After a few furtive test lightings, we spotted a bale of peat moss in a hemplike sack. The strands of hemp sticking loosely out at the top looked so much like the fuses on those round black cartoon bombs that we couldn’t resist. We lit a strand. Before we knew it, the flame spread rapidly to the rest of the hemp and then the peat moss itself until we had a major conflagration on our hands. Panic escalated as the flames shot upward, igniting the webs and threatening the structure itself. Beating the blaze with brooms contained the fire enough so that we could drag the bale out the door to the neighboring florist’s field next door, now fallow, luckily for us. The smoldering peat finally submitted to our pounding, and when the last wisps of smoke dispersed and the charred remains were safely buried, we surveyed the damage.

Other than the gaping holes in the webs and the lingering smell of smoke, there wasn’t much evidence of a fire after sweeping and dispersing the ashes, but the problem was  one of the now-missing peat moss. Could such a large item be overlooked? We had no way of knowing, nor was it within our control, so we headed back into the house to lick our wounds. Up in the bathroom, after washing up and calming down, my sister sat me down on the edge of the bathtub. As I stared blankly at the chick on the can of Bon Ami cleanser next to me, she made us both swear an oath to never, ever touch a match again for the rest of our natural lives. I don’t think we did, either. Again, somehow, much like the wine incident, nothing ever came of it.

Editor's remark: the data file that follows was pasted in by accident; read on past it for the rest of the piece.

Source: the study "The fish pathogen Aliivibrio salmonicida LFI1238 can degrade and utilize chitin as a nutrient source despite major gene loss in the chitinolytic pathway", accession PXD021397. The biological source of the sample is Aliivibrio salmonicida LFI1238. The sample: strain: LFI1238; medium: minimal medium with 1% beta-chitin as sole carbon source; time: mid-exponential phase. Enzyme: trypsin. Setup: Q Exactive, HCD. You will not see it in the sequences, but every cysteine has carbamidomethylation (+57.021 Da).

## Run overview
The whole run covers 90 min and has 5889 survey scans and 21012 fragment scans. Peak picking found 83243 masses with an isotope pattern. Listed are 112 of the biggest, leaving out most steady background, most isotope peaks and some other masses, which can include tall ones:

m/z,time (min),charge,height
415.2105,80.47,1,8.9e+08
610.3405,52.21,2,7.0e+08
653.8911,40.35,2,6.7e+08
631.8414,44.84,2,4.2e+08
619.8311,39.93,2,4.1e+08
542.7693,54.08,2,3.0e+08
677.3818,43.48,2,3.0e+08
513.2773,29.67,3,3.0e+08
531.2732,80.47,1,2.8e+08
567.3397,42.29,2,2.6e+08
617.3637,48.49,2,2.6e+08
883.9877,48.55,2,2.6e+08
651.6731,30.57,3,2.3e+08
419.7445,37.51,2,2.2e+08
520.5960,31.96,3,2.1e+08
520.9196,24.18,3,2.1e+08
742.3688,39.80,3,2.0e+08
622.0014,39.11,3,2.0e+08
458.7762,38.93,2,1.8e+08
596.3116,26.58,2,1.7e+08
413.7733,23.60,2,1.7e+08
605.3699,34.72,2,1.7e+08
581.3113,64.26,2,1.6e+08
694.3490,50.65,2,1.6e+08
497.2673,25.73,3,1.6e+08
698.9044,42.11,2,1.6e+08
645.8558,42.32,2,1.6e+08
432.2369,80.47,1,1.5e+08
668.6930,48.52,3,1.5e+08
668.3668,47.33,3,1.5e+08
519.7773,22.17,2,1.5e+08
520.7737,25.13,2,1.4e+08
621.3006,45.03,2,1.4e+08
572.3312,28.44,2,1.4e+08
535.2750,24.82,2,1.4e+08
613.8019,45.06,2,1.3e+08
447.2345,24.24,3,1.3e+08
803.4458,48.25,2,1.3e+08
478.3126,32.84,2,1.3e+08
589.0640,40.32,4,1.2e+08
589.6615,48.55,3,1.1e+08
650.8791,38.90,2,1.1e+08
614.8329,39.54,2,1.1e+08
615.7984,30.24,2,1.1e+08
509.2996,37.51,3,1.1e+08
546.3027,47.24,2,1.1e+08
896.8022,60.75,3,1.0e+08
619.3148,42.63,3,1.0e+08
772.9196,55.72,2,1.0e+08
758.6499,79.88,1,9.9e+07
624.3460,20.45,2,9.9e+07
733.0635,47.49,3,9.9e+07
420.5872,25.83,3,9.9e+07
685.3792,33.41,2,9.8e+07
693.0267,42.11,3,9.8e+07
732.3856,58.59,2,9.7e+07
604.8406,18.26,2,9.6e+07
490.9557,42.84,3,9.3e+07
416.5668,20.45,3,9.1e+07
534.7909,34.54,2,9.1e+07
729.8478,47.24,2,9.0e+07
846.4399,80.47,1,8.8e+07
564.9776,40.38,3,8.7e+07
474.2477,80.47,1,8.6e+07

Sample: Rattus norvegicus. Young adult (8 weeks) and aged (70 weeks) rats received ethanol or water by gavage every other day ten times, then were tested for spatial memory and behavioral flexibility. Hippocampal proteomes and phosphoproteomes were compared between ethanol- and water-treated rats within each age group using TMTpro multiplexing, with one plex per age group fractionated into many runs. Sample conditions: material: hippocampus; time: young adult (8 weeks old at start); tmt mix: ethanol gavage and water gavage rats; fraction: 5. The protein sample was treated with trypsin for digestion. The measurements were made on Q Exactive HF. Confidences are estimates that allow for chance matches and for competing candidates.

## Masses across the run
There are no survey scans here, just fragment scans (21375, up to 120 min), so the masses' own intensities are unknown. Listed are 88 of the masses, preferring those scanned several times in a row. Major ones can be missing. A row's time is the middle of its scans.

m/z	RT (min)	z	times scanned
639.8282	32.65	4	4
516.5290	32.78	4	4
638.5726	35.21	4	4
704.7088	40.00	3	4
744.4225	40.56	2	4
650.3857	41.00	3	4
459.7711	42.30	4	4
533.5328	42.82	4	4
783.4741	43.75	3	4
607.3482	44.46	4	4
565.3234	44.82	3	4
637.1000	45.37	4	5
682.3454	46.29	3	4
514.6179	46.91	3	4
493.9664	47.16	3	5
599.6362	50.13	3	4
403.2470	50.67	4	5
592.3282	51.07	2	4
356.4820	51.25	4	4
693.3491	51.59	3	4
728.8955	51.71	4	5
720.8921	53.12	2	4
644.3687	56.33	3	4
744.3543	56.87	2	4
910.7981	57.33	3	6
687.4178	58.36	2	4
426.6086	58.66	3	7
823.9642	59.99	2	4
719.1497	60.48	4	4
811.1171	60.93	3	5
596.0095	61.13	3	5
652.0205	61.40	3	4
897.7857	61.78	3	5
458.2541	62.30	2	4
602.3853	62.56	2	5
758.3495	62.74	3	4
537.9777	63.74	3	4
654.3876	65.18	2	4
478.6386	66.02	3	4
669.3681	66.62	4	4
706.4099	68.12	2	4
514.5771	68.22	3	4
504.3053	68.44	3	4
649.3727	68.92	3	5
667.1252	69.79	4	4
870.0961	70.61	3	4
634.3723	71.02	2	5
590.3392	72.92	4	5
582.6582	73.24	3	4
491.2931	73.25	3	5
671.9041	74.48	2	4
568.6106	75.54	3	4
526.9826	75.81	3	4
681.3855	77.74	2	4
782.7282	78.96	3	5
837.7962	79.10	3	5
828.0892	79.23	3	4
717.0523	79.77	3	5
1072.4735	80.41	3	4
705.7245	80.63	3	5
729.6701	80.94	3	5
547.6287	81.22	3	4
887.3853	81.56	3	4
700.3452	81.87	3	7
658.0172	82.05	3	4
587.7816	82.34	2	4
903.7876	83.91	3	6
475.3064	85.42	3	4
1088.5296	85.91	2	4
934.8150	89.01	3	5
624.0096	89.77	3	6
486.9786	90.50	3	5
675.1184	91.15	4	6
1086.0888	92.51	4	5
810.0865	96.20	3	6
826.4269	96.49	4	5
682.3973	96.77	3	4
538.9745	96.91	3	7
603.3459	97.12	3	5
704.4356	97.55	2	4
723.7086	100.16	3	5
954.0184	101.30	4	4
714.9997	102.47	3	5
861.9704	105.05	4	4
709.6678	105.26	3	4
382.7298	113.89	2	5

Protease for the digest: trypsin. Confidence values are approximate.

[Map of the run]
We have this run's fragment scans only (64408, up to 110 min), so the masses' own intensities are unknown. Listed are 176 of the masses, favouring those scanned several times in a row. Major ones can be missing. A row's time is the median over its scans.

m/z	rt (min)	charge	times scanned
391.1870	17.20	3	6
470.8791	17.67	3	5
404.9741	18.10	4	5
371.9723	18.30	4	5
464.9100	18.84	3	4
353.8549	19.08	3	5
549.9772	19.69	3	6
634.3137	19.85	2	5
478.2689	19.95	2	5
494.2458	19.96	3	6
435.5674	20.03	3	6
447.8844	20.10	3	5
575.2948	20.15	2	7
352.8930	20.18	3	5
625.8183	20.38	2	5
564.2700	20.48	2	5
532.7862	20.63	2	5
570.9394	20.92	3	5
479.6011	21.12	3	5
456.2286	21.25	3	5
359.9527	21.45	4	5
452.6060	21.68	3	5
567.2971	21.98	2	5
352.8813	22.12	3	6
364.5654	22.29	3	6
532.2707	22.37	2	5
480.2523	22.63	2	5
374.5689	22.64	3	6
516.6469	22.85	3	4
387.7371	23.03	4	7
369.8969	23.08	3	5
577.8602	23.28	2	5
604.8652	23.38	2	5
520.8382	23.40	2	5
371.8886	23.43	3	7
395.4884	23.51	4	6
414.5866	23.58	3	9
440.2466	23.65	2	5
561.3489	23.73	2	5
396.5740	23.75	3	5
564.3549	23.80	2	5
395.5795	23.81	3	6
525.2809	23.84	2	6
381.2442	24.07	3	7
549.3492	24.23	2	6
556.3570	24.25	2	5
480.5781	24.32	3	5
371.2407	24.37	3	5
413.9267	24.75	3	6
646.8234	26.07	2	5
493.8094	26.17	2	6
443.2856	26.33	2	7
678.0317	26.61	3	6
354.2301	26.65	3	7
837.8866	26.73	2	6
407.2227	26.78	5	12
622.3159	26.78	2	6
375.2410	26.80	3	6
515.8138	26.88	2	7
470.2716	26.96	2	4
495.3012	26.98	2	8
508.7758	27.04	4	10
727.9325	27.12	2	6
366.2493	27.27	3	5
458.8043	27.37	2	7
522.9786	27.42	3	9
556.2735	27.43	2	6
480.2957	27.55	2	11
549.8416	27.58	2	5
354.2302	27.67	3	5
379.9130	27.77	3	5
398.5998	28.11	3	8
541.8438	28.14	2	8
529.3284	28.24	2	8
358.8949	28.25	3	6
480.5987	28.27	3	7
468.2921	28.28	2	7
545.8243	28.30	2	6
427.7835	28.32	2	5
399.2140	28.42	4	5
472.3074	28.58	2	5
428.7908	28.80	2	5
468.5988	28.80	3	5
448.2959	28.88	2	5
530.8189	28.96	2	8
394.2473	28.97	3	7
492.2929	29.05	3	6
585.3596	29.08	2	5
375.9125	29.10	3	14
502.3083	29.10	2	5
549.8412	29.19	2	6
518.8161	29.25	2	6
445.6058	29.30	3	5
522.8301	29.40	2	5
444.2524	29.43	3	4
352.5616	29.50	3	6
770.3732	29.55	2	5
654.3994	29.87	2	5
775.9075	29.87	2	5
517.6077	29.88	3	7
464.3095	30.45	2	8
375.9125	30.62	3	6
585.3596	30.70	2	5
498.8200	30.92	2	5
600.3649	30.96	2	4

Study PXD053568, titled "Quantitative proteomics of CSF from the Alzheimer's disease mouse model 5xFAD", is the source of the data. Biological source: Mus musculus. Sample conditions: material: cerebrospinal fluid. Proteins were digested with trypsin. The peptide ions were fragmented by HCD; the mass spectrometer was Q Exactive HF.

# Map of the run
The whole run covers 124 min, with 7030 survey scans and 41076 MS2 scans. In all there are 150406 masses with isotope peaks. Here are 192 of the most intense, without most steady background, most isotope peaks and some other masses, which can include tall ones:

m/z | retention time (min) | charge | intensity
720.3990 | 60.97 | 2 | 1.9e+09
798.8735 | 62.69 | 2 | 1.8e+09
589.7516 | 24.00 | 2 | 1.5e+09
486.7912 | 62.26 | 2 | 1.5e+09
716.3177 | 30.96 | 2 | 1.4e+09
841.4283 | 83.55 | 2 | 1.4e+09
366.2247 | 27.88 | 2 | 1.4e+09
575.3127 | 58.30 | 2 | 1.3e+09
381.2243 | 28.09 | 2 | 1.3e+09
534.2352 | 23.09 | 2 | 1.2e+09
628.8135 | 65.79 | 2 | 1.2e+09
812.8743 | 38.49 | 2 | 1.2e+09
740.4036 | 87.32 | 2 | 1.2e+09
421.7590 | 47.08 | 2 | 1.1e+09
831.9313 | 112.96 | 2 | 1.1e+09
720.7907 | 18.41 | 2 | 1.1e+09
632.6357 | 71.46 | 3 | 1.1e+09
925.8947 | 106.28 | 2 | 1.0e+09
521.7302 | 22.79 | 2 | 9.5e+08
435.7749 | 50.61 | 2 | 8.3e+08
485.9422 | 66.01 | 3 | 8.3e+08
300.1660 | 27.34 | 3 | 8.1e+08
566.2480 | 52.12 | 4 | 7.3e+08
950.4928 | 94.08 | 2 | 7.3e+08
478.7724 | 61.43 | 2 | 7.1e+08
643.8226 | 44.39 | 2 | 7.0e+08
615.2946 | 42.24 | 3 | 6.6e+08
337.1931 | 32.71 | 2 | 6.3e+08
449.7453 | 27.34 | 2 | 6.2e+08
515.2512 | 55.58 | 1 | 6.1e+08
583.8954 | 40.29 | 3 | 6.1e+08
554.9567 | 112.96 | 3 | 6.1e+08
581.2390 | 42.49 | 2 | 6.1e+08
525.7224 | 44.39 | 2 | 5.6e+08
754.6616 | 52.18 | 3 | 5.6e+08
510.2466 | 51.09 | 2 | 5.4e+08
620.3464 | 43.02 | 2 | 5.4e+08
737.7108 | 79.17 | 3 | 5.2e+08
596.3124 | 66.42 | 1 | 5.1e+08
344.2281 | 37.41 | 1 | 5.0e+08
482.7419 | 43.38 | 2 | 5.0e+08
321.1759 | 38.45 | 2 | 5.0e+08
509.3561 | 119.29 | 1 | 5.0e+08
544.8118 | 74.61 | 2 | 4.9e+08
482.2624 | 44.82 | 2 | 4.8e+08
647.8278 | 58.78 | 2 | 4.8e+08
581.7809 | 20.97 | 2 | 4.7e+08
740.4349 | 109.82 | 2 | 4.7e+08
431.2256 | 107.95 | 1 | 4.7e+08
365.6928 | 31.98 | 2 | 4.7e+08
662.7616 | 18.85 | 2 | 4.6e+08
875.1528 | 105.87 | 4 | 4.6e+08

That was most definitely not the case with our biggest escapade, however. The funny thing is, this one was the most innocent of the bunch.

There was a very odd candy store around the corner and a few blocks down to which we would sometimes walk. It was strange because it was really just some lady’s house, and in her living room there was a glass counter with candy that she sold. One afternoon after going there, Laraine got the idea to walk farther down the street. Upon arriving at an intersection, it excited her to realize that this was one of the ways our father would sometimes drive to Tenafly. The spirit of exploration swept over us, and we continued walking.